DRAFT: This module has unpublished changes.



grading philosophy

The professor cares much more about learning than about grades, but she knows that most people rely on grades to help move the learning process along, so she does her best to grade things fairly and accurately. She wants every student to get the highest possible grade for the course--that makes students feel successful as learners, but it also helps the professor feel successful as a teacher! 


grade breakdown for the course



Short assignments/responses—three altogether

Marked these will be marked with a ✔ (full credit), a ✔+ (full credit, outstanding work), or a ✔- (half credit); some of these—but not all—will also be marked with the professor’s comments


Midterm essay exam

Graded with traditional letter grade only


Term project—two-page project proposal

Written comments only; all on-time proposals meeting requirements will receive full credit (A)


Term project—email progress report

Graded with traditional letter grades; expect email response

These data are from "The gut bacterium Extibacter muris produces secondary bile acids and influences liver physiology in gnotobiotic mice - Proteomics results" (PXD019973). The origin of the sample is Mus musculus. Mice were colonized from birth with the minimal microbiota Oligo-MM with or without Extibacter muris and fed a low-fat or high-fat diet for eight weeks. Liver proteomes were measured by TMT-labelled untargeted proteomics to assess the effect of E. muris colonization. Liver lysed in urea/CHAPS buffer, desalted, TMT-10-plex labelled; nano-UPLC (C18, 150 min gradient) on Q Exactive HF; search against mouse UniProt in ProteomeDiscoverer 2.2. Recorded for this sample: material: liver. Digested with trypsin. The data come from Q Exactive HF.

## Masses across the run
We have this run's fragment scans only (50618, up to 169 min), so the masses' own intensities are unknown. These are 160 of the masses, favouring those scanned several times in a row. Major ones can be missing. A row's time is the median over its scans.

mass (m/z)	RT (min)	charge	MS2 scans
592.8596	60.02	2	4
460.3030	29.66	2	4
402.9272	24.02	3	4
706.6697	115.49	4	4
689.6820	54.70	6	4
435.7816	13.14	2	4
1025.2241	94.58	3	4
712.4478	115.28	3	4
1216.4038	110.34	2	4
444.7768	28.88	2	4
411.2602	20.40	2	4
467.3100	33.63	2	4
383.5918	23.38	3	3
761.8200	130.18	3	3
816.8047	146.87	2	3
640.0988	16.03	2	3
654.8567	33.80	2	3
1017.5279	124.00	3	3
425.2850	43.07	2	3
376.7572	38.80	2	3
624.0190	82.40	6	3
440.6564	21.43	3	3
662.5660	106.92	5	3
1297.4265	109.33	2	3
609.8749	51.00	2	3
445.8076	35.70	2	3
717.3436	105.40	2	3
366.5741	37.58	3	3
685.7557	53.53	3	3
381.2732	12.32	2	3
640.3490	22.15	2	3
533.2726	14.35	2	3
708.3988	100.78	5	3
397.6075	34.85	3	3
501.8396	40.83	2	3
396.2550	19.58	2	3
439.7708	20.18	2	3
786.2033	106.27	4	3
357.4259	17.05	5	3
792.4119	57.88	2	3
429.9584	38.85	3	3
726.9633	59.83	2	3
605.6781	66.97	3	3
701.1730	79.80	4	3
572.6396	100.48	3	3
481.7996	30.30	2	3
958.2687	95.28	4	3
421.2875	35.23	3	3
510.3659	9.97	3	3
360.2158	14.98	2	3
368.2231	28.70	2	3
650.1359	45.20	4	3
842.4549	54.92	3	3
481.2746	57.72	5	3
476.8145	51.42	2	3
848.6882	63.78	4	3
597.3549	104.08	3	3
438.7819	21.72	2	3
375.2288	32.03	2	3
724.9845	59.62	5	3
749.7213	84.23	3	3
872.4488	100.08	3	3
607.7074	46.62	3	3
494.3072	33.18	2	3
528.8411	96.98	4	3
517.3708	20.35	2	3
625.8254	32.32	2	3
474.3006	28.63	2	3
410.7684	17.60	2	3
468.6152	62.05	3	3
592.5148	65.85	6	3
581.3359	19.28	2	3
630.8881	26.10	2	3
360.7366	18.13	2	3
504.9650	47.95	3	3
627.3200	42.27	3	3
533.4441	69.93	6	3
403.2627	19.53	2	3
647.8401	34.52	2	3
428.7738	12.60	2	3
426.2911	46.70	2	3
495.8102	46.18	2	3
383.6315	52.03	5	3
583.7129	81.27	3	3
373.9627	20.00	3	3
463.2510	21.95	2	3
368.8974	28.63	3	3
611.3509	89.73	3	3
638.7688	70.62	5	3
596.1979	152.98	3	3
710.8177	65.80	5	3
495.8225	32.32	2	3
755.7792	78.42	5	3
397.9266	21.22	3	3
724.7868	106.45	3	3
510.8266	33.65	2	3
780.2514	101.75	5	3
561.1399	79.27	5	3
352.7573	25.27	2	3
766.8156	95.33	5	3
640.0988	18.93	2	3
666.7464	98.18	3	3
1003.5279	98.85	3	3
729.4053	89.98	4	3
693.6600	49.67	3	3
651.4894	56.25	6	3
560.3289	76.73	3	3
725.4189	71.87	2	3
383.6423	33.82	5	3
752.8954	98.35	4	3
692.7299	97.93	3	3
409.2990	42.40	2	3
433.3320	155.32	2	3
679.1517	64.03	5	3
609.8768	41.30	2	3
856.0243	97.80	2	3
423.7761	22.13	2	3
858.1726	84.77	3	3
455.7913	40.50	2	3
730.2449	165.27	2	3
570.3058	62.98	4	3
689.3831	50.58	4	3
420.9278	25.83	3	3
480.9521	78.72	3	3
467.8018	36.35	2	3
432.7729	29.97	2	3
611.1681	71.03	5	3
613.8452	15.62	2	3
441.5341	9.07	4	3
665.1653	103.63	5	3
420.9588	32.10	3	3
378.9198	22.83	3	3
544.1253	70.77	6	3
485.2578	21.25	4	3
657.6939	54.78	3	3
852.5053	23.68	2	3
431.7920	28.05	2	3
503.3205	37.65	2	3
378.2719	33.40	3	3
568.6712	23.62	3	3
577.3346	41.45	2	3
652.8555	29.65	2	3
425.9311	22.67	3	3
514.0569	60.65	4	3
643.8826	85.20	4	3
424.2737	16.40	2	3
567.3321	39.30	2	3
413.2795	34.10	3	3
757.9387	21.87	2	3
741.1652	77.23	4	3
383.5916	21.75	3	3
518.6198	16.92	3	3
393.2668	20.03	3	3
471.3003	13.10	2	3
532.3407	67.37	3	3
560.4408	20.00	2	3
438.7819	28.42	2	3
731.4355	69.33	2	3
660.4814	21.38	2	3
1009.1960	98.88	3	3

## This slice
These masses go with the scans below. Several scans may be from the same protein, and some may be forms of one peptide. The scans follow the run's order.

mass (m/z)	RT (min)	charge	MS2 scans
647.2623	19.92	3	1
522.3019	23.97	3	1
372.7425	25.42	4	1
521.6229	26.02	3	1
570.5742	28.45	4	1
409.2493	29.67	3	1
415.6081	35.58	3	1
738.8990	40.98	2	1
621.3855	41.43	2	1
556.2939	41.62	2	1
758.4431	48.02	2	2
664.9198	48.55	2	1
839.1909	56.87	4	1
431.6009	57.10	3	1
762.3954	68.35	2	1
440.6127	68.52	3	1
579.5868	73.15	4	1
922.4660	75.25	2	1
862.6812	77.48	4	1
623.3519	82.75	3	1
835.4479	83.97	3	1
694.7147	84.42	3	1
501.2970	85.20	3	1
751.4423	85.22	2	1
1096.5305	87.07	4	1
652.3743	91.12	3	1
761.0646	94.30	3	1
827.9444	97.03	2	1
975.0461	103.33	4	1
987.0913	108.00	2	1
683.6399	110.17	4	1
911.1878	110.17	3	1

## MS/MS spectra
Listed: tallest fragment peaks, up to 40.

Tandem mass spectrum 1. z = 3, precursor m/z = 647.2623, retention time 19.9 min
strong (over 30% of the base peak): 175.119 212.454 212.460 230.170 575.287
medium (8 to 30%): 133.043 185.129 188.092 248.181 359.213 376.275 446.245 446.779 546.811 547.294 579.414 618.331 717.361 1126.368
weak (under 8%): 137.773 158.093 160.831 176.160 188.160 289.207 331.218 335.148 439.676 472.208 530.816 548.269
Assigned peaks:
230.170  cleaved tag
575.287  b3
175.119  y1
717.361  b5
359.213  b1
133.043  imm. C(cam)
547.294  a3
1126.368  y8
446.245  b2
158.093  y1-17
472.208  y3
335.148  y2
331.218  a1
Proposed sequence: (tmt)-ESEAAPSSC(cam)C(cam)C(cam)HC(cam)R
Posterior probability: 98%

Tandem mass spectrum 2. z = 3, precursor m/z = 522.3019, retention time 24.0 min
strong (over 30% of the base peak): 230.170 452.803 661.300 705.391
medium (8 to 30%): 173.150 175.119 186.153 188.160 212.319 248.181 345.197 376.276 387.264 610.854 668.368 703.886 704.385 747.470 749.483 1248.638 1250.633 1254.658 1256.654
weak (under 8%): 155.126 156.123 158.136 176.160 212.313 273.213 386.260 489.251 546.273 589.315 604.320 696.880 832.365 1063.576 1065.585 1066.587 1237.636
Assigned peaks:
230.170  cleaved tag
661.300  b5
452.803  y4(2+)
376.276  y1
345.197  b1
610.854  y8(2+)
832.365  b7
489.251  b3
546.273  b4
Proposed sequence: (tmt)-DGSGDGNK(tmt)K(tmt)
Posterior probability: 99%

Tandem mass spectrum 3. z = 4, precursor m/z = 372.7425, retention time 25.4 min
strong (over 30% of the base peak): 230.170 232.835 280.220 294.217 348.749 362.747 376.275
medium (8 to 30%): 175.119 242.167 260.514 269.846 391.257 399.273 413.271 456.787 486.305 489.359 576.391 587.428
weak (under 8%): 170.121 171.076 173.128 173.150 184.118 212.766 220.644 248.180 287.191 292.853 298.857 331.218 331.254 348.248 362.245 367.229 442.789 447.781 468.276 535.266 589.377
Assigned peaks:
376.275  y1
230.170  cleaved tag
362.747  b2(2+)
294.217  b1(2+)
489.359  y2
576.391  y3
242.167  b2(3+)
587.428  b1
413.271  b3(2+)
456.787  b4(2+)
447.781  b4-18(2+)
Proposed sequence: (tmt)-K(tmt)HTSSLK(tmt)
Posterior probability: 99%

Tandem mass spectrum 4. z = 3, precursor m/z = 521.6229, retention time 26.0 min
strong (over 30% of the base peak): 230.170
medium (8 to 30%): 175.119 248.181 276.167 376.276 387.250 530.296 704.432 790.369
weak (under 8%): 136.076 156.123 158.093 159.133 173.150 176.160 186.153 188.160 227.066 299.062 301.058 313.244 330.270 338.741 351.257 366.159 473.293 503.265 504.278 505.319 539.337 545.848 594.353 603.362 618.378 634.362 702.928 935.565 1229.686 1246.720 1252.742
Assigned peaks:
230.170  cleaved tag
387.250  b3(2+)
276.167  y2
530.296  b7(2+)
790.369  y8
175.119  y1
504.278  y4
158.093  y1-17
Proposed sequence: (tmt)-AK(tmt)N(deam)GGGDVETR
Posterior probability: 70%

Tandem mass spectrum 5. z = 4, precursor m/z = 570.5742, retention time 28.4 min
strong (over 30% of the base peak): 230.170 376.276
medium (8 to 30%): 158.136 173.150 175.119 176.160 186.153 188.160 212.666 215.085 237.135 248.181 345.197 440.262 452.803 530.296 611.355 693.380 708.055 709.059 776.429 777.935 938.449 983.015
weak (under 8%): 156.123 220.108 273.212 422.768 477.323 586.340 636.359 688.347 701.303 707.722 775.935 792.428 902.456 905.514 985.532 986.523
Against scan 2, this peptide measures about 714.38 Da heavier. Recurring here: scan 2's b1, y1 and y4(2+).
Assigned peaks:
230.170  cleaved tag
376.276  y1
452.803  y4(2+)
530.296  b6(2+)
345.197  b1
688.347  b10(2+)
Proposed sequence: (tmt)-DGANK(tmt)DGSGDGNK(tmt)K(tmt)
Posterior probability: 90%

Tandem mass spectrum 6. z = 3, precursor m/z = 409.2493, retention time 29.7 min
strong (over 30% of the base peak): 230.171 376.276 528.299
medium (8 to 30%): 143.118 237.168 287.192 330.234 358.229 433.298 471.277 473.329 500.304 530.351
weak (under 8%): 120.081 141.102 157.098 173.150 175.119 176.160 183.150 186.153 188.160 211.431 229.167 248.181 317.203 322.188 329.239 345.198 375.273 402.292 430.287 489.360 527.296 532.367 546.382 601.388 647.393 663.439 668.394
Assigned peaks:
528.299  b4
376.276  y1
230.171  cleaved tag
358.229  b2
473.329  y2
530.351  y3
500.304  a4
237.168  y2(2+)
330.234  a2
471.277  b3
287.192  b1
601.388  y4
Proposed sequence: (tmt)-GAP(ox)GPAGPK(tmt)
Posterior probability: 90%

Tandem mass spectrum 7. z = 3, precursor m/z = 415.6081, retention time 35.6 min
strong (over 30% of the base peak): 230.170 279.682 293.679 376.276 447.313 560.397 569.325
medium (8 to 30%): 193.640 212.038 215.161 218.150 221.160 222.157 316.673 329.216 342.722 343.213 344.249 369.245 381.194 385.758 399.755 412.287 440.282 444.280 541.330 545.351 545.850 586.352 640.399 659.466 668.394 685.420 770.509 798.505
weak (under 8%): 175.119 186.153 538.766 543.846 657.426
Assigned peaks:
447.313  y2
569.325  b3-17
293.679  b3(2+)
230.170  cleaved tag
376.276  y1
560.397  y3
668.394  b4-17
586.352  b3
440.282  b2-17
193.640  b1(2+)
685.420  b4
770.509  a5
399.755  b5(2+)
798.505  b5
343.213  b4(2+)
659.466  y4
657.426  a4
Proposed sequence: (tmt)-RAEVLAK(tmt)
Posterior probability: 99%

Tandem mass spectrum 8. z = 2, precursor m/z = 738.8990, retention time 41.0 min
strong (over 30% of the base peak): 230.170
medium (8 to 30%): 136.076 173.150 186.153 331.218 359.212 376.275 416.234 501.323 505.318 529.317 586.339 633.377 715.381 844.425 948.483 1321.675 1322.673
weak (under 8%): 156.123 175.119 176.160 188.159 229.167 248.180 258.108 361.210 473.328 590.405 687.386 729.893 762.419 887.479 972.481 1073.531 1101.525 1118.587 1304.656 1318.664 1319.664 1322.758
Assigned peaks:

Term project—final

Graded with traditional letter grade; written comments at student’s request


Term project—shareable digital format

Grade for shared file format only

grading standards

There is no grading rubric for this course; rather, students will be graded holistically; that is, a decision will be made about the quality of each assignment by considering it as a whole. Following is a list of questions that might be asked about each piece of work submitted.

    • Is this responsive to the assignment?
    • Does it make use of course readings and discussions?
    • Is it thoughtful and intelligent? Does the audience learn anything new, or will the reader be challenged by the ideas?
    • Does it seem as though the person presenting the work has learned something in the process?
    • How deeply does the assignment treat the subject?
    • Is the composition clear and relatively free of error?
    • Could it easily have been done better; or, does the piece show outstanding effort?

extra credit

Extra credit work is not encouraged; rather, students are urged to do all the assigned work for the course in a timely way and to revise work. Students who keep up to date with required work will get the most from the course. However, there are a few opportunities for earning extra credit; in particular, students are invited to create audio recordings for assigned readings and to consider creating video descriptions using YouDescribe.

DRAFT: This module has unpublished changes.